Budgets Vs. Reality: A Look at Crop Revenues

By Brent Gloy

With the new crop planting beginning, or right around the corner for the Corn Belt, much has been made of 2015 crop budgets which show significant loss potential for row crop farm operators. As we pointed out in an earlier post, the budgeted losses are bigger than any in the last 20+ years. We are frequently asked how budgeted values have corresponded to actual outcomes. While budgets are great tools and very useful in planning and understanding how producers will make planting decisions, it is quite likely that the actual outcomes achieved will be substantially different than those forecast at planting. Price and yield deviations from budget are one of the biggest drivers of these differences.

We thought it would be interesting to look at the relationship between budgeted and actual revenues over time. Specifically, we compared actual market year average (MYA) prices and county level yields to those found in the Purdue crop budgets. This should provide some indication of how prices and yields vary relative to budgeted values. The results carry the caveats that farm level yields can be more or less variable than the county average and that there is no guarantee that a farmer will receive a price that matches the state-level marketing year average (MYA) price. These caveats aside, the results of the analysis provide some insight into how actual outcomes correspond to pre-plant crop budgets.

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New Paint: A Look at Changes in Equipment Ownership Costs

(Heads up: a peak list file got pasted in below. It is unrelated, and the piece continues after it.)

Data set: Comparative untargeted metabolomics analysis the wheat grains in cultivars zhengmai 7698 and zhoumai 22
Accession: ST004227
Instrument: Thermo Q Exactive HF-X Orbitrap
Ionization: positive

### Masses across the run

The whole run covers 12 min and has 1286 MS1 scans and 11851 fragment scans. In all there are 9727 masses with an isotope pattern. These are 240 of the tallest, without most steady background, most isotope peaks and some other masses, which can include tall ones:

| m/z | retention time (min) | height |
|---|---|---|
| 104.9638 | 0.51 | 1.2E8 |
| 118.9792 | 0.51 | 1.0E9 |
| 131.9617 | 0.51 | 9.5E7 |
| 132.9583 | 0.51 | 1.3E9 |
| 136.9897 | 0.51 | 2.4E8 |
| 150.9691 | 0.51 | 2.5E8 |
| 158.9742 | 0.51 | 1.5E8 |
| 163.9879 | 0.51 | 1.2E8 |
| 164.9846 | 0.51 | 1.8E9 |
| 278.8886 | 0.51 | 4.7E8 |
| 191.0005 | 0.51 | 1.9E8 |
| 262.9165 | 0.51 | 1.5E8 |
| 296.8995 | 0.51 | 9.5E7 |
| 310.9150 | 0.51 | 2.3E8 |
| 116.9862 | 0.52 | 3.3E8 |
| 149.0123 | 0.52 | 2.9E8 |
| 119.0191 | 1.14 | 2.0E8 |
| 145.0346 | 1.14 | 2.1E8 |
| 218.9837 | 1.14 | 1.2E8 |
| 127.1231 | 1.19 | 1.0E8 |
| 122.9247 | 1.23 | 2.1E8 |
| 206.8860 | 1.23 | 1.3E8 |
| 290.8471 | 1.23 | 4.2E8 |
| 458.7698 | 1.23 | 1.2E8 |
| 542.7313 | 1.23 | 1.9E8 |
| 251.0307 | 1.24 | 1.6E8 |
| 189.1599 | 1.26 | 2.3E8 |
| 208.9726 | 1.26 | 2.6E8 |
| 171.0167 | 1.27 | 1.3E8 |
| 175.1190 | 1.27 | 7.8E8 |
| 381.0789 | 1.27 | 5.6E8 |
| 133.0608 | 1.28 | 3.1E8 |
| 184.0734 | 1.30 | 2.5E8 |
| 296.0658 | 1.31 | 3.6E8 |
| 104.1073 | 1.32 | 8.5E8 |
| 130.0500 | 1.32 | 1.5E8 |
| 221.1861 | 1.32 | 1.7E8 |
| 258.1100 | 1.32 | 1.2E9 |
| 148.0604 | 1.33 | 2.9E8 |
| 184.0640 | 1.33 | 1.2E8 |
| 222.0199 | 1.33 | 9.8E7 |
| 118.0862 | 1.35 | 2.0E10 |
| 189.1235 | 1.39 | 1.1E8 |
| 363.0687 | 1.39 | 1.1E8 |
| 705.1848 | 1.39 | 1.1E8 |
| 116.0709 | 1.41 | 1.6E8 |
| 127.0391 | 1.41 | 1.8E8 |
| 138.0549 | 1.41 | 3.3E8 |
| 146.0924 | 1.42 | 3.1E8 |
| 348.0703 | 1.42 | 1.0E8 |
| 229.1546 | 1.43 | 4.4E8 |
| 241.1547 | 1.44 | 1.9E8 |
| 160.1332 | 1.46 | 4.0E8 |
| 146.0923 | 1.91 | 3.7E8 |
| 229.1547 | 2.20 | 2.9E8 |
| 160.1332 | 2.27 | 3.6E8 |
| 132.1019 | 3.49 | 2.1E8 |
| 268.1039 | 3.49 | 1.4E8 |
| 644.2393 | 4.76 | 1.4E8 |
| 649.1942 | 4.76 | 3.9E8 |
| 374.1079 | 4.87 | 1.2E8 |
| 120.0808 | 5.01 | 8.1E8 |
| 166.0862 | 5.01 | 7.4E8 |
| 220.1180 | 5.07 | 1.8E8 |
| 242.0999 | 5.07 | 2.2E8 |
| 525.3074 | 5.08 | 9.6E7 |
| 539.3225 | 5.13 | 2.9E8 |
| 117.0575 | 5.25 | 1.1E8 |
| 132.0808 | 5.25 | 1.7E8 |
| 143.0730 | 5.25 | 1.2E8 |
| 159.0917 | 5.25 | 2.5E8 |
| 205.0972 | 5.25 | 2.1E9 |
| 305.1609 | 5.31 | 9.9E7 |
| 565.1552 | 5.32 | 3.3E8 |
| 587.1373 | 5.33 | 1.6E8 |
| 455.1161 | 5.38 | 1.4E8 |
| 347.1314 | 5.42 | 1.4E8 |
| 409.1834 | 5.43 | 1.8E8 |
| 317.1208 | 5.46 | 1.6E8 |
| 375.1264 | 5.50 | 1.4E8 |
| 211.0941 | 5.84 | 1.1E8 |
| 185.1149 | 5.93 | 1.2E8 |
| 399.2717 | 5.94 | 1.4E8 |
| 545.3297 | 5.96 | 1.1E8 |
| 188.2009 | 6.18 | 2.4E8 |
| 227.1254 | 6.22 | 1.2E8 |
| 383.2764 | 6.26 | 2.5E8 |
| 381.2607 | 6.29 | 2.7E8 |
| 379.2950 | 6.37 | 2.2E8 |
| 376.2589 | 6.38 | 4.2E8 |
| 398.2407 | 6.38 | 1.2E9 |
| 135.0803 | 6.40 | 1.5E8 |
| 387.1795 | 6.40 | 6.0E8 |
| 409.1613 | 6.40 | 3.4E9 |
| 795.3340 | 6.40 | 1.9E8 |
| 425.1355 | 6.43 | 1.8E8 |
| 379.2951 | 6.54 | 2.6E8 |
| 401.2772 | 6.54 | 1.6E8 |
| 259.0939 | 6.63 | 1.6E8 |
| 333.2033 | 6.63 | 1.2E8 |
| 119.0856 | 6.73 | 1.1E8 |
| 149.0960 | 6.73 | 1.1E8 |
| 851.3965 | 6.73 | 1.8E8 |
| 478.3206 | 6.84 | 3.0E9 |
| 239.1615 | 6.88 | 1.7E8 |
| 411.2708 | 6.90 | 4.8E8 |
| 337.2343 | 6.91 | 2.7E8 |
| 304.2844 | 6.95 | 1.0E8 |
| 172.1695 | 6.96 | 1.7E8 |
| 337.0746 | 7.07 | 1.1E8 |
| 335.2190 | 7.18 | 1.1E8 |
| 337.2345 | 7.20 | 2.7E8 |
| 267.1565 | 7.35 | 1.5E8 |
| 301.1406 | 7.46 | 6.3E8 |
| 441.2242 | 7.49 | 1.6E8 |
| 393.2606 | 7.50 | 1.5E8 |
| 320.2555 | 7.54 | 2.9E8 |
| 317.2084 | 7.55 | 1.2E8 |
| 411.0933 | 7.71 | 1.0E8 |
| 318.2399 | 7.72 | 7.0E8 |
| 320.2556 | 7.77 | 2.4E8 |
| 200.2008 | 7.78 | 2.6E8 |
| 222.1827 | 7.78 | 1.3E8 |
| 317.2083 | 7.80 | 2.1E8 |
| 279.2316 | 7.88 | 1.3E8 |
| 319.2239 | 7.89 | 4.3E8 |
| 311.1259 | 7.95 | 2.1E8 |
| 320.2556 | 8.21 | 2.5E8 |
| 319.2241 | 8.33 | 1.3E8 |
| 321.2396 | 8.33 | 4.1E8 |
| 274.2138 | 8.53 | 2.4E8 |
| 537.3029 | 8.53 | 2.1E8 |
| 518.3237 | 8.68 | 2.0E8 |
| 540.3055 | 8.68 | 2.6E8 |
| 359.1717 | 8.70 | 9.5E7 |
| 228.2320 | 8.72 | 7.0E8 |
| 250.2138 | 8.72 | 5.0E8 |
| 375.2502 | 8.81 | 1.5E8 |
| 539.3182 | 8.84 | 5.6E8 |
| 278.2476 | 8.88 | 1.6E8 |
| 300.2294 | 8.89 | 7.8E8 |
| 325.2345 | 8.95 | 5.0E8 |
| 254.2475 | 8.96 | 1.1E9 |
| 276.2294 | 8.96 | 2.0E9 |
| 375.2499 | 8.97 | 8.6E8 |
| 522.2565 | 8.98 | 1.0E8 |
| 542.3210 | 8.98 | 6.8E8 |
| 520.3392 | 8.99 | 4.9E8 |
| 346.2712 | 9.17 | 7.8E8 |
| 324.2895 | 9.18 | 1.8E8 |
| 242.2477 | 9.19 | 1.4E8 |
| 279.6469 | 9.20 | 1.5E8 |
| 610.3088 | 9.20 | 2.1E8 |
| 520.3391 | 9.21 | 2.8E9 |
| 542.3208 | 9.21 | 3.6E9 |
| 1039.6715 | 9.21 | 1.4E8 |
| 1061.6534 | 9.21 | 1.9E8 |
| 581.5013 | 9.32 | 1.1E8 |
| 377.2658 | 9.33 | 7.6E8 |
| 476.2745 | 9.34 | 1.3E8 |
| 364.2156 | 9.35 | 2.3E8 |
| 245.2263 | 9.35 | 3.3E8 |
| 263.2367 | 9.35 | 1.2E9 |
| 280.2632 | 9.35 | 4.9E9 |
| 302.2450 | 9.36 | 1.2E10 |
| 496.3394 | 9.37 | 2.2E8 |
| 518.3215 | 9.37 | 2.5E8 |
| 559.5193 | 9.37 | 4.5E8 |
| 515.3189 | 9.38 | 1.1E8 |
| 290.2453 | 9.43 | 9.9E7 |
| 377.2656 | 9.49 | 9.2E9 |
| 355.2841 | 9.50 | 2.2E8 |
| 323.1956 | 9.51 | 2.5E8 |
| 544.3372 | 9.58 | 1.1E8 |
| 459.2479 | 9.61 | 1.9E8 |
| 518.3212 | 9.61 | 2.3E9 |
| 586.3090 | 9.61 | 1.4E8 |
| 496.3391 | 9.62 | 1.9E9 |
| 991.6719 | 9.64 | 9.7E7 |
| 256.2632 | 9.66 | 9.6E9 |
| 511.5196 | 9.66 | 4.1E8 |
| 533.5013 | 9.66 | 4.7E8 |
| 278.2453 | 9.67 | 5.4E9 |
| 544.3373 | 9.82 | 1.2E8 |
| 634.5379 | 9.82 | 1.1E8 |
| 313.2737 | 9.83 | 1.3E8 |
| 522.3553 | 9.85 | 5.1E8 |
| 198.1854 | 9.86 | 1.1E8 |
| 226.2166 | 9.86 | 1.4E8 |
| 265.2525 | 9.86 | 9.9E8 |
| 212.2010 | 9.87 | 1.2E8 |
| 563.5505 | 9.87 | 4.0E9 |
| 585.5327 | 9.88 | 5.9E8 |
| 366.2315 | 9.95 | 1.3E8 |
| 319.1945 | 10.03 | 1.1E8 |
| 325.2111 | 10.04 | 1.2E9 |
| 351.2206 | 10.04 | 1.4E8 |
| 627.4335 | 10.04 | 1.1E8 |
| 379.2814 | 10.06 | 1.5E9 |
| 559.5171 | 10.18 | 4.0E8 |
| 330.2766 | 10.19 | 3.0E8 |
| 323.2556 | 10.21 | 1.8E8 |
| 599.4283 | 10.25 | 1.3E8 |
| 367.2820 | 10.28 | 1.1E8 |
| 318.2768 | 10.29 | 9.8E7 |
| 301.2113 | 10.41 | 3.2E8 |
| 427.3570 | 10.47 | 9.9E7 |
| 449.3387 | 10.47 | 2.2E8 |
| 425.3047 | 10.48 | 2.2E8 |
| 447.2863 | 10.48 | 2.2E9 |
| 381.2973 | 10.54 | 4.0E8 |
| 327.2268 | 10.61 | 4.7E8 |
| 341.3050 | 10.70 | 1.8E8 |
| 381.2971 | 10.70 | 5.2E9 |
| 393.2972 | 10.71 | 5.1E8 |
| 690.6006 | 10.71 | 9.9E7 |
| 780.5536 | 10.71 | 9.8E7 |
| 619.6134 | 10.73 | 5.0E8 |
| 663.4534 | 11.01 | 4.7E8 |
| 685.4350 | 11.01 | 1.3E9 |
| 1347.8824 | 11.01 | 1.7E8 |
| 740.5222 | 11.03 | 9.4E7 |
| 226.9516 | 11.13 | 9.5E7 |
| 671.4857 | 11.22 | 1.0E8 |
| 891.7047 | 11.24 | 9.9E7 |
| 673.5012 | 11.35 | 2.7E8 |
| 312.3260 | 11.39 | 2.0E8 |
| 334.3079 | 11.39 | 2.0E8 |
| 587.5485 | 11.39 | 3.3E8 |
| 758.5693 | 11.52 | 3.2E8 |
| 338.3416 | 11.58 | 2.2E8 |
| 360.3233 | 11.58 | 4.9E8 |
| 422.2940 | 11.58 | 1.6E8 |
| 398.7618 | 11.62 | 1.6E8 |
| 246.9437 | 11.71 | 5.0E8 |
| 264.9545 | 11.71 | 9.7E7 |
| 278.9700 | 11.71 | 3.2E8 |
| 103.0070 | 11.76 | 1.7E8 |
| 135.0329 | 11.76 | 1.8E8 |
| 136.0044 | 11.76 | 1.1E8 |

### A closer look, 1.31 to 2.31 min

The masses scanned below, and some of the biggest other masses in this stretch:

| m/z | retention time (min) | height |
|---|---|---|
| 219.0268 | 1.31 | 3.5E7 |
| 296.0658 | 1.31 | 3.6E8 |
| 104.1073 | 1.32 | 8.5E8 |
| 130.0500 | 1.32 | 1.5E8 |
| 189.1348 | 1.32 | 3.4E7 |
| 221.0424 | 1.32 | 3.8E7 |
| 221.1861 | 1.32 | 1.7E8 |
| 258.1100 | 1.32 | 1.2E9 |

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by

David A. Widmar

As farm incomes jumped in recent years, so did the interest in newer farm equipment. While the reasons producers update their equipment line can vary from increasing efficiency to managing taxable income, it’s important to understand how these changes may impact the underlying cost of production.

For a high-level look at changes in the machinery cost structure across agricultural operations, data from the Kansas Farm Management Association (KFMA) and the Illinois Farm Business Farm Management Association (Illinois FBFM Association) were used. Three components of machinery ownership were considered; depreciation, machinery investment, and machinery expense.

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A Case for Lower Corn Seed Expenses

by
David A. Widmar

August 24: corn-sign rows

While most of the 2014 corn crop is still in the field, planning for the 2015 crop is underway. Long before the combines start fall harvest, the importance of the 2015 budget will begin to come into focus.

The big story in 2015 will be lower commodity prices, especially for corn and soybeans. The question on many producer’s minds is how much, if any, relief might come from lower input prices?

A look at 13 years of historic Purdue Crop budgets reveals an interesting trend in corn seed expenses.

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